“I have only one thing to say to you, sir … if you keep on drinking rum, the world will soon be quit of a very dirty scoundrel!”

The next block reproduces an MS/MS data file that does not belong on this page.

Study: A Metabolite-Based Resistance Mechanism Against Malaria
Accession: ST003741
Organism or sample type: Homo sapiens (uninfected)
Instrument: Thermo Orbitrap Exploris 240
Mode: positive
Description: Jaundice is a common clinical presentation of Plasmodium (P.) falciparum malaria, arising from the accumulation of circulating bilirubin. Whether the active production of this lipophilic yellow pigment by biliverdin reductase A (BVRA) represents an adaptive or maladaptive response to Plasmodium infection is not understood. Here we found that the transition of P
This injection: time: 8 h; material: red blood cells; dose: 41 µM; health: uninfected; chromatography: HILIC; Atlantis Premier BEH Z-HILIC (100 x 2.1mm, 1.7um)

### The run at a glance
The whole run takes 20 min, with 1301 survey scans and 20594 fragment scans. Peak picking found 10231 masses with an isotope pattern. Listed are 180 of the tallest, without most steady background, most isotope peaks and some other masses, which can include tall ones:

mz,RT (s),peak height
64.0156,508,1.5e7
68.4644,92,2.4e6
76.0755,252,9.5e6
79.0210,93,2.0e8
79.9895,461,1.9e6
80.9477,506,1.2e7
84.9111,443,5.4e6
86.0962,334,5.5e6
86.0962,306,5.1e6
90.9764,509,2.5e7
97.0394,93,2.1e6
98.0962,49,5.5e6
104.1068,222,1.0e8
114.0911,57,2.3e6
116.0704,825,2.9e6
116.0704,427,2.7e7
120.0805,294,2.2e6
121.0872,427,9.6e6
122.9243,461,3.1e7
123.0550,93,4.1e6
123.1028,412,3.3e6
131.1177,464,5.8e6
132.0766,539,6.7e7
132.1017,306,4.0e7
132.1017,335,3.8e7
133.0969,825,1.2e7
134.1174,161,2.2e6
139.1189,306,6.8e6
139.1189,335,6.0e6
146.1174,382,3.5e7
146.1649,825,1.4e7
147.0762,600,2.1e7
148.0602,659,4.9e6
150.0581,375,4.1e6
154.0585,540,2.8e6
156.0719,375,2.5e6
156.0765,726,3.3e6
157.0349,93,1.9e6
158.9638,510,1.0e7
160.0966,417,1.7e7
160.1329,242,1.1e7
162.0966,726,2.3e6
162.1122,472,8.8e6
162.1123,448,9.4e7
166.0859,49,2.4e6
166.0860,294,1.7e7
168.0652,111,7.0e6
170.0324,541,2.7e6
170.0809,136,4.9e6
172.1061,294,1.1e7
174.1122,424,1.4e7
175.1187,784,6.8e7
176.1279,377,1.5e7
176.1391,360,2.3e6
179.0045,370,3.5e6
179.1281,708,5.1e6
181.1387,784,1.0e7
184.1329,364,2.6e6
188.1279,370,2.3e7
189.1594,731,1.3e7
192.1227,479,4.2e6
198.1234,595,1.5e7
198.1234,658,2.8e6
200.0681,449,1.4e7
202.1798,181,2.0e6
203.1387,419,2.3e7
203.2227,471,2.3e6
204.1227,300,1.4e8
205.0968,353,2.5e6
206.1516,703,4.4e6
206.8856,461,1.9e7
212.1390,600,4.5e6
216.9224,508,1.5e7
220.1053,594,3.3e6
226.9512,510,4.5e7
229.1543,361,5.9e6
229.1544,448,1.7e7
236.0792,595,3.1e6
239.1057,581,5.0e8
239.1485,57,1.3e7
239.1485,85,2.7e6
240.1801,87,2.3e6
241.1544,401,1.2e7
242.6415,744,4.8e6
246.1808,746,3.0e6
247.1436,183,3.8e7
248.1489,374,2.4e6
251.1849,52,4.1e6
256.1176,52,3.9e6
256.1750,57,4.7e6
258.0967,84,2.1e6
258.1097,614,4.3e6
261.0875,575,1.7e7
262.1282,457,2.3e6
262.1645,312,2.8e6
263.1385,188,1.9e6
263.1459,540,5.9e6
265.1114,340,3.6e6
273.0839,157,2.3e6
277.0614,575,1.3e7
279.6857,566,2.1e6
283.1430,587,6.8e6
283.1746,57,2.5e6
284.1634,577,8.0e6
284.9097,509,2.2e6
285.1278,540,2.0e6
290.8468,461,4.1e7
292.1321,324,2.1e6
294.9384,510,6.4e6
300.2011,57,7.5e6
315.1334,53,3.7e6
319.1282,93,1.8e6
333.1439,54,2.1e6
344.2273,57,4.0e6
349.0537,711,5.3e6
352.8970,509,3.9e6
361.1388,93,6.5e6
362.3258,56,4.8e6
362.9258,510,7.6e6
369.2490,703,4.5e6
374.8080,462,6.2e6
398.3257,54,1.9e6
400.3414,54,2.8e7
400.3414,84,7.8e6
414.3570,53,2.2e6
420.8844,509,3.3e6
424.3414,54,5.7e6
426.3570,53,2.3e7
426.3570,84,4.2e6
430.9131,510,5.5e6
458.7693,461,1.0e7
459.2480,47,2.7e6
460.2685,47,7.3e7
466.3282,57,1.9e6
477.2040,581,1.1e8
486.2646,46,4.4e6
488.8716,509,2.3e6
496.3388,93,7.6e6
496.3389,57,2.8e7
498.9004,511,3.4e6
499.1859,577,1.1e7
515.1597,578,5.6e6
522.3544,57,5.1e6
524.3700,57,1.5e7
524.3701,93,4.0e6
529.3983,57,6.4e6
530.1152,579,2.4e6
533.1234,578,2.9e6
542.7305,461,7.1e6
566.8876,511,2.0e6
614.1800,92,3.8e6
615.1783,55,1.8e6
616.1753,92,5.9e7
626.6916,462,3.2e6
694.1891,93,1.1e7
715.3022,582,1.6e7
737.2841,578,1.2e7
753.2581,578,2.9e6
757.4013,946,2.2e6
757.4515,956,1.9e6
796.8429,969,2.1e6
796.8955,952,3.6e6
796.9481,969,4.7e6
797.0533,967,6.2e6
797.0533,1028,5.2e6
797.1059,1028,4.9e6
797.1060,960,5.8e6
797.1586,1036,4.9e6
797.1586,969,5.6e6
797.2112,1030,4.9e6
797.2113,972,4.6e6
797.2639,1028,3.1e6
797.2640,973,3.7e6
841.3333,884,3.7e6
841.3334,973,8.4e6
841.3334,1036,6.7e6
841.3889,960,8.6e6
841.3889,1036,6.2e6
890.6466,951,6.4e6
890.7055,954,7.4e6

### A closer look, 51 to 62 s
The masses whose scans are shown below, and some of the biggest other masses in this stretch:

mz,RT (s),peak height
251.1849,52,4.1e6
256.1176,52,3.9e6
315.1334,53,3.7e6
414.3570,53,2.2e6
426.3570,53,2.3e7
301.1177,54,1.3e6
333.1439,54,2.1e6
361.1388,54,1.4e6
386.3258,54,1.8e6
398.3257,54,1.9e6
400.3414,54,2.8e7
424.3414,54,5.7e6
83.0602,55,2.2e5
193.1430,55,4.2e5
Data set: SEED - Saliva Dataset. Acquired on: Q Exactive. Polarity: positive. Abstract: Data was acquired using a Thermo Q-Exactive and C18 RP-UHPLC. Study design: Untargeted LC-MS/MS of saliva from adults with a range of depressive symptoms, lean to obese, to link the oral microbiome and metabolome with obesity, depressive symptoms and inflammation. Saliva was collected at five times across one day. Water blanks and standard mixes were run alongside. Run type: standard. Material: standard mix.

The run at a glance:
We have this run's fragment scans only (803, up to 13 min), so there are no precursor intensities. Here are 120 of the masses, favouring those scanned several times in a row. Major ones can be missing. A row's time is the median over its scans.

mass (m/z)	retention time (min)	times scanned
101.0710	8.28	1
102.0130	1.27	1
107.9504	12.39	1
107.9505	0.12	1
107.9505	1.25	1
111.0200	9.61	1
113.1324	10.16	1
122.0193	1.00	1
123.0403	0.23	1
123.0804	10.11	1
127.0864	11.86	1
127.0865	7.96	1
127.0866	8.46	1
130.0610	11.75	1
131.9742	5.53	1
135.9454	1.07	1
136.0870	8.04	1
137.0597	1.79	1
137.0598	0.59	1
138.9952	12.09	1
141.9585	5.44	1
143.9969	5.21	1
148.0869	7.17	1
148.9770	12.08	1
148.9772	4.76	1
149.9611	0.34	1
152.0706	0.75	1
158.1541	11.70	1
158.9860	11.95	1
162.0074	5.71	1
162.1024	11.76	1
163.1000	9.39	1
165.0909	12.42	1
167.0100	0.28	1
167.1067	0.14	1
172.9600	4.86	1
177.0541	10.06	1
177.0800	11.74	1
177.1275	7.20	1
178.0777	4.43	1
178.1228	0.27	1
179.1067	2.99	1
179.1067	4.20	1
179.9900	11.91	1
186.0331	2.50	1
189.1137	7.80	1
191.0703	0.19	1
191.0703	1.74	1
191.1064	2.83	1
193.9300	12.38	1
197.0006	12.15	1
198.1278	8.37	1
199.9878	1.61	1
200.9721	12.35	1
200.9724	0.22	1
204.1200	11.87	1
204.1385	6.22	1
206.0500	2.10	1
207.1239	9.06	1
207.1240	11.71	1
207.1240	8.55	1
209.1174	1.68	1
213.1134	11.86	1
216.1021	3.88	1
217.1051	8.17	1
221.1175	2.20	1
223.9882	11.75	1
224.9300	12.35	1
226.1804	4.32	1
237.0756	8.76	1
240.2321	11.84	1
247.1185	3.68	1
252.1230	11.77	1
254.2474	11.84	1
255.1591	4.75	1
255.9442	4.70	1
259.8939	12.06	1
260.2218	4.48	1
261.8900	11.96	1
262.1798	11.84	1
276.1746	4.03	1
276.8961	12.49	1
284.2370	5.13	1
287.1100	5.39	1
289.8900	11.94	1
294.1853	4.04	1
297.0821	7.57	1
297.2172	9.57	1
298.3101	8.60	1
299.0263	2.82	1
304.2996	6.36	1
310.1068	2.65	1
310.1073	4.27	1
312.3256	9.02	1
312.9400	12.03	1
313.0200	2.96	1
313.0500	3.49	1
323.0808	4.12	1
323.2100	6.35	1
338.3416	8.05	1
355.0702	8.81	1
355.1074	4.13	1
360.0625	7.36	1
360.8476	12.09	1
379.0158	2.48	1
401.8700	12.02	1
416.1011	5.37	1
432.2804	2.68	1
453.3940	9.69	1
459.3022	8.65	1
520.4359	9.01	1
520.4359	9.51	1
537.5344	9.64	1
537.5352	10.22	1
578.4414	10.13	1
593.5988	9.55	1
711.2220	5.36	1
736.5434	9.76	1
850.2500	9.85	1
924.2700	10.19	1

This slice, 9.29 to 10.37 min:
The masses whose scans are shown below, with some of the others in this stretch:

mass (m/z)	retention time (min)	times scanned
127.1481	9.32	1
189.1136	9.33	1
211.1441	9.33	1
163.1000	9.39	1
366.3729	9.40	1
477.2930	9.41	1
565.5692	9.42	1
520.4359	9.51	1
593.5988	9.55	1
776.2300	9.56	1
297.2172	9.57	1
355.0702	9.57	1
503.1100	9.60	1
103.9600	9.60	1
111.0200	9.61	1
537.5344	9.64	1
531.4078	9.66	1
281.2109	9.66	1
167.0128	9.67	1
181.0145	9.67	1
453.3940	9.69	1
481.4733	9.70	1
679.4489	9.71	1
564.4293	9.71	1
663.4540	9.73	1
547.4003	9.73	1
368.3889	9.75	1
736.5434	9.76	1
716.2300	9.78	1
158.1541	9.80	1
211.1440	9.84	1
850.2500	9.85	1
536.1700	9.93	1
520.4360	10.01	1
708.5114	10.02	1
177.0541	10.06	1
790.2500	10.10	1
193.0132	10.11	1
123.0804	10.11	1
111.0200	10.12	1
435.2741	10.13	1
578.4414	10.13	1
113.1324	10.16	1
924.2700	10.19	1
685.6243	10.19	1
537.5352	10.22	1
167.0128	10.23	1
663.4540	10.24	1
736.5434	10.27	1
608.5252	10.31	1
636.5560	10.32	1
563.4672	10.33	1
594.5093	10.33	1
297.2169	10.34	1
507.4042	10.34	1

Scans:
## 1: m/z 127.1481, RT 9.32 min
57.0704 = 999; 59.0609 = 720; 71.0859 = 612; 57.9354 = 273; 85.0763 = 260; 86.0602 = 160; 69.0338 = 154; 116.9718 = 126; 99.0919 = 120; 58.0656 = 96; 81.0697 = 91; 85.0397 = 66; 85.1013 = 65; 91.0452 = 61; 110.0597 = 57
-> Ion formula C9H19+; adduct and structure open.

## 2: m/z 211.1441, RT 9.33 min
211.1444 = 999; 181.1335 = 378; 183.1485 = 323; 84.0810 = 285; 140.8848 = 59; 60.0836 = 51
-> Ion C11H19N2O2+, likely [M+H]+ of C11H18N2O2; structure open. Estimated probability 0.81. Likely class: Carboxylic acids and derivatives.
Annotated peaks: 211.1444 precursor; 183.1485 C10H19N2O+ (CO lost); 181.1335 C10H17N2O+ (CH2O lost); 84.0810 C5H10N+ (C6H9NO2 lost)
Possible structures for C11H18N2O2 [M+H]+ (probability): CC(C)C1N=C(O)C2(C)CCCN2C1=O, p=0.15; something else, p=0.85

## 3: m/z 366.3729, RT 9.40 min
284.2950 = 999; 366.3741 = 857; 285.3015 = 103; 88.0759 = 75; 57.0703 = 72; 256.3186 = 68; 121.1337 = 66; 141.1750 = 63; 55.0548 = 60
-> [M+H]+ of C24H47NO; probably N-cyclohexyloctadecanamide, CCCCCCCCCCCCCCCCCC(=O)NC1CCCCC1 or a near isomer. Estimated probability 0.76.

These words, which Dr. Livesey addresses to Billy Bones in Chapter I, emphasize the conflict between the civilized world and the lawless criminal world in Treasure Island. Billy has usurped power for himself, as he refuses to pay his bills and assumes that everyone will immediately fall silent whenever he slaps the dining-room table. Billy’s power is, in fact, quite real: Jim’s innkeeper father is too scared of Billy to demand payment, and everyone does stop talking when the seaman slaps the table. Though Billy is a stranger in the area, shows no special virtues, and has no political or financial power, he nonetheless holds an extraordinary and mysterious power over everyone. This power, which Long John Silver also displays, fascinates Jim. Power of this sort is an insult to the civilized world, as it offends the values of order, responsibility, and propriety. The practical Dr. Livesey, who embodies the traditional, ordered world, predicts that the rum will soon kill Billy and declares that the pirates are scoundrels. Livesey judges the pirates through the lens of his own world and its accompanying values. However, by the end of the novel, we learn that both the doctor’s world and the pirates’ world are flawed, and that both worlds can inspire and destroy.